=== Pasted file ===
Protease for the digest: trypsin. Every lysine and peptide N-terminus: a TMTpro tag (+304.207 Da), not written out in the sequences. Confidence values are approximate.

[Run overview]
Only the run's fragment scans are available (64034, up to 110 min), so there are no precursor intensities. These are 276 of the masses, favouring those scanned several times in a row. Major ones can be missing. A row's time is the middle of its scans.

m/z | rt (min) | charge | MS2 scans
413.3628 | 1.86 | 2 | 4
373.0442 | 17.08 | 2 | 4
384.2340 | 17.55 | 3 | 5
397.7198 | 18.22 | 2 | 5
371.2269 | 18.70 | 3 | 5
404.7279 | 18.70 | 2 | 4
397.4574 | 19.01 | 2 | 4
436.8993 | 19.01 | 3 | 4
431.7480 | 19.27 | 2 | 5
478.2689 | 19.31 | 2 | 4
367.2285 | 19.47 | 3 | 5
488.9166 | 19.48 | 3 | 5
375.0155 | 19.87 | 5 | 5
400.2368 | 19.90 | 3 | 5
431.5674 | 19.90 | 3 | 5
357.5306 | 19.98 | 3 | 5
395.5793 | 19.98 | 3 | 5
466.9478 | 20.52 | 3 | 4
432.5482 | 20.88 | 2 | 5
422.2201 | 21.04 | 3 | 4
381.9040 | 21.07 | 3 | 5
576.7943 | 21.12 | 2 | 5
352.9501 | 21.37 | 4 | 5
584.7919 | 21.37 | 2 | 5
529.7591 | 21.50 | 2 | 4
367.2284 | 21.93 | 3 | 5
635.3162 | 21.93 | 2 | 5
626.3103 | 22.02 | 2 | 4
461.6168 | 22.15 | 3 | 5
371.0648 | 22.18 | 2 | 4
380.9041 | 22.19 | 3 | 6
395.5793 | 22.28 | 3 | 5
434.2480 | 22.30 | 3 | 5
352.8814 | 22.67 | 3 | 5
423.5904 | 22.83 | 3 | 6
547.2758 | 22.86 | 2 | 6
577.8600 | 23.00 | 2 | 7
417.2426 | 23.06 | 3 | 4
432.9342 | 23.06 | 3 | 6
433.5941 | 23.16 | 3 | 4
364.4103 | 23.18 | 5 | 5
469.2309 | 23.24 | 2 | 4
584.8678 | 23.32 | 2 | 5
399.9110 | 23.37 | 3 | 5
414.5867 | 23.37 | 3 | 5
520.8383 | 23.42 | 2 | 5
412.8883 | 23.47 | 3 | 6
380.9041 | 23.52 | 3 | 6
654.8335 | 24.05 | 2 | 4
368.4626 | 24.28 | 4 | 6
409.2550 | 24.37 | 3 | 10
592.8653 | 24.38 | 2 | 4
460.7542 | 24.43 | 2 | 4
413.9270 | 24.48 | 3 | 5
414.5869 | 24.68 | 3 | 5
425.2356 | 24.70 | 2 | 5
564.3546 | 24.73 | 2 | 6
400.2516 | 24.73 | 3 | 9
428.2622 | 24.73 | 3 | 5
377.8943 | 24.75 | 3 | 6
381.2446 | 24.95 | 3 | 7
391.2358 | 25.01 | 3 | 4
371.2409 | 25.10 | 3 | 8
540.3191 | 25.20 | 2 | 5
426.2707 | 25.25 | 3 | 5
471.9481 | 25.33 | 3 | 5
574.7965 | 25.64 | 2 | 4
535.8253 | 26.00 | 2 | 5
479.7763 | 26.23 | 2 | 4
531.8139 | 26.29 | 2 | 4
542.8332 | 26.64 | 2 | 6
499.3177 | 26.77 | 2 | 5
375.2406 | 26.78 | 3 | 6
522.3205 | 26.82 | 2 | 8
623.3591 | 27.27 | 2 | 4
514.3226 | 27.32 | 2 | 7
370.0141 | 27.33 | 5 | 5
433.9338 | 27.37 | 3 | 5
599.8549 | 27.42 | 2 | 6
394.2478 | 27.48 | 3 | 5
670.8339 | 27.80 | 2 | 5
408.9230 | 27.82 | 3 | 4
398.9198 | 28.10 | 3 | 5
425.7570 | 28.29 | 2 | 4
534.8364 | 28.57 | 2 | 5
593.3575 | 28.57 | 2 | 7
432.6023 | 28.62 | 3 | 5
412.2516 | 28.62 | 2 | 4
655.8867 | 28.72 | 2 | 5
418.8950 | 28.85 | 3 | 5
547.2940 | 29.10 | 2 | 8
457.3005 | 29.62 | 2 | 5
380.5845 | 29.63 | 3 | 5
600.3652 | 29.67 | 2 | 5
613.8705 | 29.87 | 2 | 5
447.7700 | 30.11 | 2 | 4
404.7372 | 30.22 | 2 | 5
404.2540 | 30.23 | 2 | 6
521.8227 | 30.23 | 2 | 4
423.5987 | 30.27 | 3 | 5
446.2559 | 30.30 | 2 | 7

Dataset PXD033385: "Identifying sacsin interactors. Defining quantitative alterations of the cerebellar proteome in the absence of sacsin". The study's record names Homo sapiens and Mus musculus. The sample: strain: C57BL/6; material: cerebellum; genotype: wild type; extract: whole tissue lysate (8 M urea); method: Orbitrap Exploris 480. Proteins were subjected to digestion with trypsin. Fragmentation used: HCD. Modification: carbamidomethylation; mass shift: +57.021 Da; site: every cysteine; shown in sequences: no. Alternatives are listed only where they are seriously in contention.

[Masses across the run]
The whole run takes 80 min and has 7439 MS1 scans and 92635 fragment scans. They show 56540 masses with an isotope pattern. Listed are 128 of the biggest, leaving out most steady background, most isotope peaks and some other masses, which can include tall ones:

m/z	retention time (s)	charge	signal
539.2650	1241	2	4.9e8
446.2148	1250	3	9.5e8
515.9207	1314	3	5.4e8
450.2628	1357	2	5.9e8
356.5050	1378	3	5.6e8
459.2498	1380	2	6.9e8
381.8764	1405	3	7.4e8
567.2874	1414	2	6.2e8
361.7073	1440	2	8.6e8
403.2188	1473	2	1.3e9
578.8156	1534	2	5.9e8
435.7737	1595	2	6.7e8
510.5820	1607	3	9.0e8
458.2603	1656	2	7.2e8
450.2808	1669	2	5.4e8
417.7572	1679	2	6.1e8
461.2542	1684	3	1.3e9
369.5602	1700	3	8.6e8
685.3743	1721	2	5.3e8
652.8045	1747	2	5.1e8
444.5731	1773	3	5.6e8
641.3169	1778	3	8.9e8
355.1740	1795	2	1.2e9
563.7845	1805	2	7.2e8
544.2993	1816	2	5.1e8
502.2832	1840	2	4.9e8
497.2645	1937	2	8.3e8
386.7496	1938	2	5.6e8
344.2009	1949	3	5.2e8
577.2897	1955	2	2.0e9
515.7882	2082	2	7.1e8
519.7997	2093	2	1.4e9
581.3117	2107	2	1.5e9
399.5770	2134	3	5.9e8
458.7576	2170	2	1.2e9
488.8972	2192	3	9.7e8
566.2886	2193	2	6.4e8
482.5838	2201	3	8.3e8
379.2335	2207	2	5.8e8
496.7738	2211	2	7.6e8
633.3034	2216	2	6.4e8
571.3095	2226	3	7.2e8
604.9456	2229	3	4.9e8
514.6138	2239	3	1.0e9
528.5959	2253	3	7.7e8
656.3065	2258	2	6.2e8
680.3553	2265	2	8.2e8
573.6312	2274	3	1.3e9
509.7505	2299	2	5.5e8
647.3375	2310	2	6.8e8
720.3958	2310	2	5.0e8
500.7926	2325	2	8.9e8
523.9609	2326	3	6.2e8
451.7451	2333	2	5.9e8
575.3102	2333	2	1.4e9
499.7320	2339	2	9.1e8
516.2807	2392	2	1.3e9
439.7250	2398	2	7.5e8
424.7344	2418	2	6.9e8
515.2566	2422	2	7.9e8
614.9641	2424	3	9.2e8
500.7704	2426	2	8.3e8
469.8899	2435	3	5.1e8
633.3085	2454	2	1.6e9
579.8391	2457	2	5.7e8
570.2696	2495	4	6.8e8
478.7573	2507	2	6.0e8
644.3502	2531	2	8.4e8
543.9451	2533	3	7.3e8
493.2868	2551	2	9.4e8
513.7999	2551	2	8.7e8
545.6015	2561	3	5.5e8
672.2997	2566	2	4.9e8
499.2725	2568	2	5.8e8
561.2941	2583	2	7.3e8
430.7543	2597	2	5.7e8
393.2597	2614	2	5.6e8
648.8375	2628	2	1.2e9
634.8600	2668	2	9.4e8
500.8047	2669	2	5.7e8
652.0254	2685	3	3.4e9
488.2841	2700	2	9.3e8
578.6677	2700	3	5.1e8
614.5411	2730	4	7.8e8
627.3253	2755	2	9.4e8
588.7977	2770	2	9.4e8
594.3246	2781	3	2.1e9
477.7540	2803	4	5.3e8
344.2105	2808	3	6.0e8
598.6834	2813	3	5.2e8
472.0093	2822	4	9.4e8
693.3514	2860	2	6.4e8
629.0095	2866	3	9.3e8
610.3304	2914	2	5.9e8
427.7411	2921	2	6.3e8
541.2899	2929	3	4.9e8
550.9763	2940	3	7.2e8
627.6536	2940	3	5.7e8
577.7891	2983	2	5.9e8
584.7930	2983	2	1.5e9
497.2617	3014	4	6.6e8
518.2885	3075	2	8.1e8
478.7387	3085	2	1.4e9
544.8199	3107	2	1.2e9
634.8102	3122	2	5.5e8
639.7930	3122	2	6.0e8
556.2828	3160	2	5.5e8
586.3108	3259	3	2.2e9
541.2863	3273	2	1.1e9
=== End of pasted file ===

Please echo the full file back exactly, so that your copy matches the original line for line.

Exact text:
Protease for the digest: trypsin. Every lysine and peptide N-terminus: a TMTpro tag (+304.207 Da), not written out in the sequences. Confidence values are approximate.

[Run overview]
Only the run's fragment scans are available (64034, up to 110 min), so there are no precursor intensities. These are 276 of the masses, favouring those scanned several times in a row. Major ones can be missing. A row's time is the middle of its scans.

m/z | rt (min) | charge | MS2 scans
413.3628 | 1.86 | 2 | 4
373.0442 | 17.08 | 2 | 4
384.2340 | 17.55 | 3 | 5
397.7198 | 18.22 | 2 | 5
371.2269 | 18.70 | 3 | 5
404.7279 | 18.70 | 2 | 4
397.4574 | 19.01 | 2 | 4
436.8993 | 19.01 | 3 | 4
431.7480 | 19.27 | 2 | 5
478.2689 | 19.31 | 2 | 4
367.2285 | 19.47 | 3 | 5
488.9166 | 19.48 | 3 | 5
375.0155 | 19.87 | 5 | 5
400.2368 | 19.90 | 3 | 5
431.5674 | 19.90 | 3 | 5
357.5306 | 19.98 | 3 | 5
395.5793 | 19.98 | 3 | 5
466.9478 | 20.52 | 3 | 4
432.5482 | 20.88 | 2 | 5
422.2201 | 21.04 | 3 | 4
381.9040 | 21.07 | 3 | 5
576.7943 | 21.12 | 2 | 5
352.9501 | 21.37 | 4 | 5
584.7919 | 21.37 | 2 | 5
529.7591 | 21.50 | 2 | 4
367.2284 | 21.93 | 3 | 5
635.3162 | 21.93 | 2 | 5
626.3103 | 22.02 | 2 | 4
461.6168 | 22.15 | 3 | 5
371.0648 | 22.18 | 2 | 4
380.9041 | 22.19 | 3 | 6
395.5793 | 22.28 | 3 | 5
434.2480 | 22.30 | 3 | 5
352.8814 | 22.67 | 3 | 5
423.5904 | 22.83 | 3 | 6
547.2758 | 22.86 | 2 | 6
577.8600 | 23.00 | 2 | 7
417.2426 | 23.06 | 3 | 4
432.9342 | 23.06 | 3 | 6
433.5941 | 23.16 | 3 | 4
364.4103 | 23.18 | 5 | 5
469.2309 | 23.24 | 2 | 4
584.8678 | 23.32 | 2 | 5
399.9110 | 23.37 | 3 | 5
414.5867 | 23.37 | 3 | 5
520.8383 | 23.42 | 2 | 5
412.8883 | 23.47 | 3 | 6
380.9041 | 23.52 | 3 | 6
654.8335 | 24.05 | 2 | 4
368.4626 | 24.28 | 4 | 6
409.2550 | 24.37 | 3 | 10
592.8653 | 24.38 | 2 | 4
460.7542 | 24.43 | 2 | 4
413.9270 | 24.48 | 3 | 5
414.5869 | 24.68 | 3 | 5
425.2356 | 24.70 | 2 | 5
564.3546 | 24.73 | 2 | 6
400.2516 | 24.73 | 3 | 9
428.2622 | 24.73 | 3 | 5
377.8943 | 24.75 | 3 | 6
381.2446 | 24.95 | 3 | 7
391.2358 | 25.01 | 3 | 4
371.2409 | 25.10 | 3 | 8
540.3191 | 25.20 | 2 | 5
426.2707 | 25.25 | 3 | 5
471.9481 | 25.33 | 3 | 5
574.7965 | 25.64 | 2 | 4
535.8253 | 26.00 | 2 | 5
479.7763 | 26.23 | 2 | 4
531.8139 | 26.29 | 2 | 4
542.8332 | 26.64 | 2 | 6
499.3177 | 26.77 | 2 | 5
375.2406 | 26.78 | 3 | 6
522.3205 | 26.82 | 2 | 8
623.3591 | 27.27 | 2 | 4
514.3226 | 27.32 | 2 | 7
370.0141 | 27.33 | 5 | 5
433.9338 | 27.37 | 3 | 5
599.8549 | 27.42 | 2 | 6
394.2478 | 27.48 | 3 | 5
670.8339 | 27.80 | 2 | 5
408.9230 | 27.82 | 3 | 4
398.9198 | 28.10 | 3 | 5
425.7570 | 28.29 | 2 | 4
534.8364 | 28.57 | 2 | 5
593.3575 | 28.57 | 2 | 7
432.6023 | 28.62 | 3 | 5
412.2516 | 28.62 | 2 | 4
655.8867 | 28.72 | 2 | 5
418.8950 | 28.85 | 3 | 5
547.2940 | 29.10 | 2 | 8
457.3005 | 29.62 | 2 | 5
380.5845 | 29.63 | 3 | 5
600.3652 | 29.67 | 2 | 5
613.8705 | 29.87 | 2 | 5
447.7700 | 30.11 | 2 | 4
404.7372 | 30.22 | 2 | 5
404.2540 | 30.23 | 2 | 6
521.8227 | 30.23 | 2 | 4
423.5987 | 30.27 | 3 | 5
446.2559 | 30.30 | 2 | 7

Dataset PXD033385: "Identifying sacsin interactors. Defining quantitative alterations of the cerebellar proteome in the absence of sacsin". The study's record names Homo sapiens and Mus musculus. The sample: strain: C57BL/6; material: cerebellum; genotype: wild type; extract: whole tissue lysate (8 M urea); method: Orbitrap Exploris 480. Proteins were subjected to digestion with trypsin. Fragmentation used: HCD. Modification: carbamidomethylation; mass shift: +57.021 Da; site: every cysteine; shown in sequences: no. Alternatives are listed only where they are seriously in contention.

[Masses across the run]
The whole run takes 80 min and has 7439 MS1 scans and 92635 fragment scans. They show 56540 masses with an isotope pattern. Listed are 128 of the biggest, leaving out most steady background, most isotope peaks and some other masses, which can include tall ones:

m/z	retention time (s)	charge	signal
539.2650	1241	2	4.9e8
446.2148	1250	3	9.5e8
515.9207	1314	3	5.4e8
450.2628	1357	2	5.9e8
356.5050	1378	3	5.6e8
459.2498	1380	2	6.9e8
381.8764	1405	3	7.4e8
567.2874	1414	2	6.2e8
361.7073	1440	2	8.6e8
403.2188	1473	2	1.3e9
578.8156	1534	2	5.9e8
435.7737	1595	2	6.7e8
510.5820	1607	3	9.0e8
458.2603	1656	2	7.2e8
450.2808	1669	2	5.4e8
417.7572	1679	2	6.1e8
461.2542	1684	3	1.3e9
369.5602	1700	3	8.6e8
685.3743	1721	2	5.3e8
652.8045	1747	2	5.1e8
444.5731	1773	3	5.6e8
641.3169	1778	3	8.9e8
355.1740	1795	2	1.2e9
563.7845	1805	2	7.2e8
544.2993	1816	2	5.1e8
502.2832	1840	2	4.9e8
497.2645	1937	2	8.3e8
386.7496	1938	2	5.6e8
344.2009	1949	3	5.2e8
577.2897	1955	2	2.0e9
515.7882	2082	2	7.1e8
519.7997	2093	2	1.4e9
581.3117	2107	2	1.5e9
399.5770	2134	3	5.9e8
458.7576	2170	2	1.2e9
488.8972	2192	3	9.7e8
566.2886	2193	2	6.4e8
482.5838	2201	3	8.3e8
379.2335	2207	2	5.8e8
496.7738	2211	2	7.6e8
633.3034	2216	2	6.4e8
571.3095	2226	3	7.2e8
604.9456	2229	3	4.9e8
514.6138	2239	3	1.0e9
528.5959	2253	3	7.7e8
656.3065	2258	2	6.2e8
680.3553	2265	2	8.2e8
573.6312	2274	3	1.3e9
509.7505	2299	2	5.5e8
647.3375	2310	2	6.8e8
720.3958	2310	2	5.0e8
500.7926	2325	2	8.9e8
523.9609	2326	3	6.2e8
451.7451	2333	2	5.9e8
575.3102	2333	2	1.4e9
499.7320	2339	2	9.1e8
516.2807	2392	2	1.3e9
439.7250	2398	2	7.5e8
424.7344	2418	2	6.9e8
515.2566	2422	2	7.9e8
614.9641	2424	3	9.2e8
500.7704	2426	2	8.3e8
469.8899	2435	3	5.1e8
633.3085	2454	2	1.6e9
579.8391	2457	2	5.7e8
570.2696	2495	4	6.8e8
478.7573	2507	2	6.0e8
644.3502	2531	2	8.4e8
543.9451	2533	3	7.3e8
493.2868	2551	2	9.4e8
513.7999	2551	2	8.7e8
545.6015	2561	3	5.5e8
672.2997	2566	2	4.9e8
499.2725	2568	2	5.8e8
561.2941	2583	2	7.3e8
430.7543	2597	2	5.7e8
393.2597	2614	2	5.6e8
648.8375	2628	2	1.2e9
634.8600	2668	2	9.4e8
500.8047	2669	2	5.7e8
652.0254	2685	3	3.4e9
488.2841	2700	2	9.3e8
578.6677	2700	3	5.1e8
614.5411	2730	4	7.8e8
627.3253	2755	2	9.4e8
588.7977	2770	2	9.4e8
594.3246	2781	3	2.1e9
477.7540	2803	4	5.3e8
344.2105	2808	3	6.0e8
598.6834	2813	3	5.2e8
472.0093	2822	4	9.4e8
693.3514	2860	2	6.4e8
629.0095	2866	3	9.3e8
610.3304	2914	2	5.9e8
427.7411	2921	2	6.3e8
541.2899	2929	3	4.9e8
550.9763	2940	3	7.2e8
627.6536	2940	3	5.7e8
577.7891	2983	2	5.9e8
584.7930	2983	2	1.5e9
497.2617	3014	4	6.6e8
518.2885	3075	2	8.1e8
478.7387	3085	2	1.4e9
544.8199	3107	2	1.2e9
634.8102	3122	2	5.5e8
639.7930	3122	2	6.0e8
556.2828	3160	2	5.5e8
586.3108	3259	3	2.2e9
541.2863	3273	2	1.1e9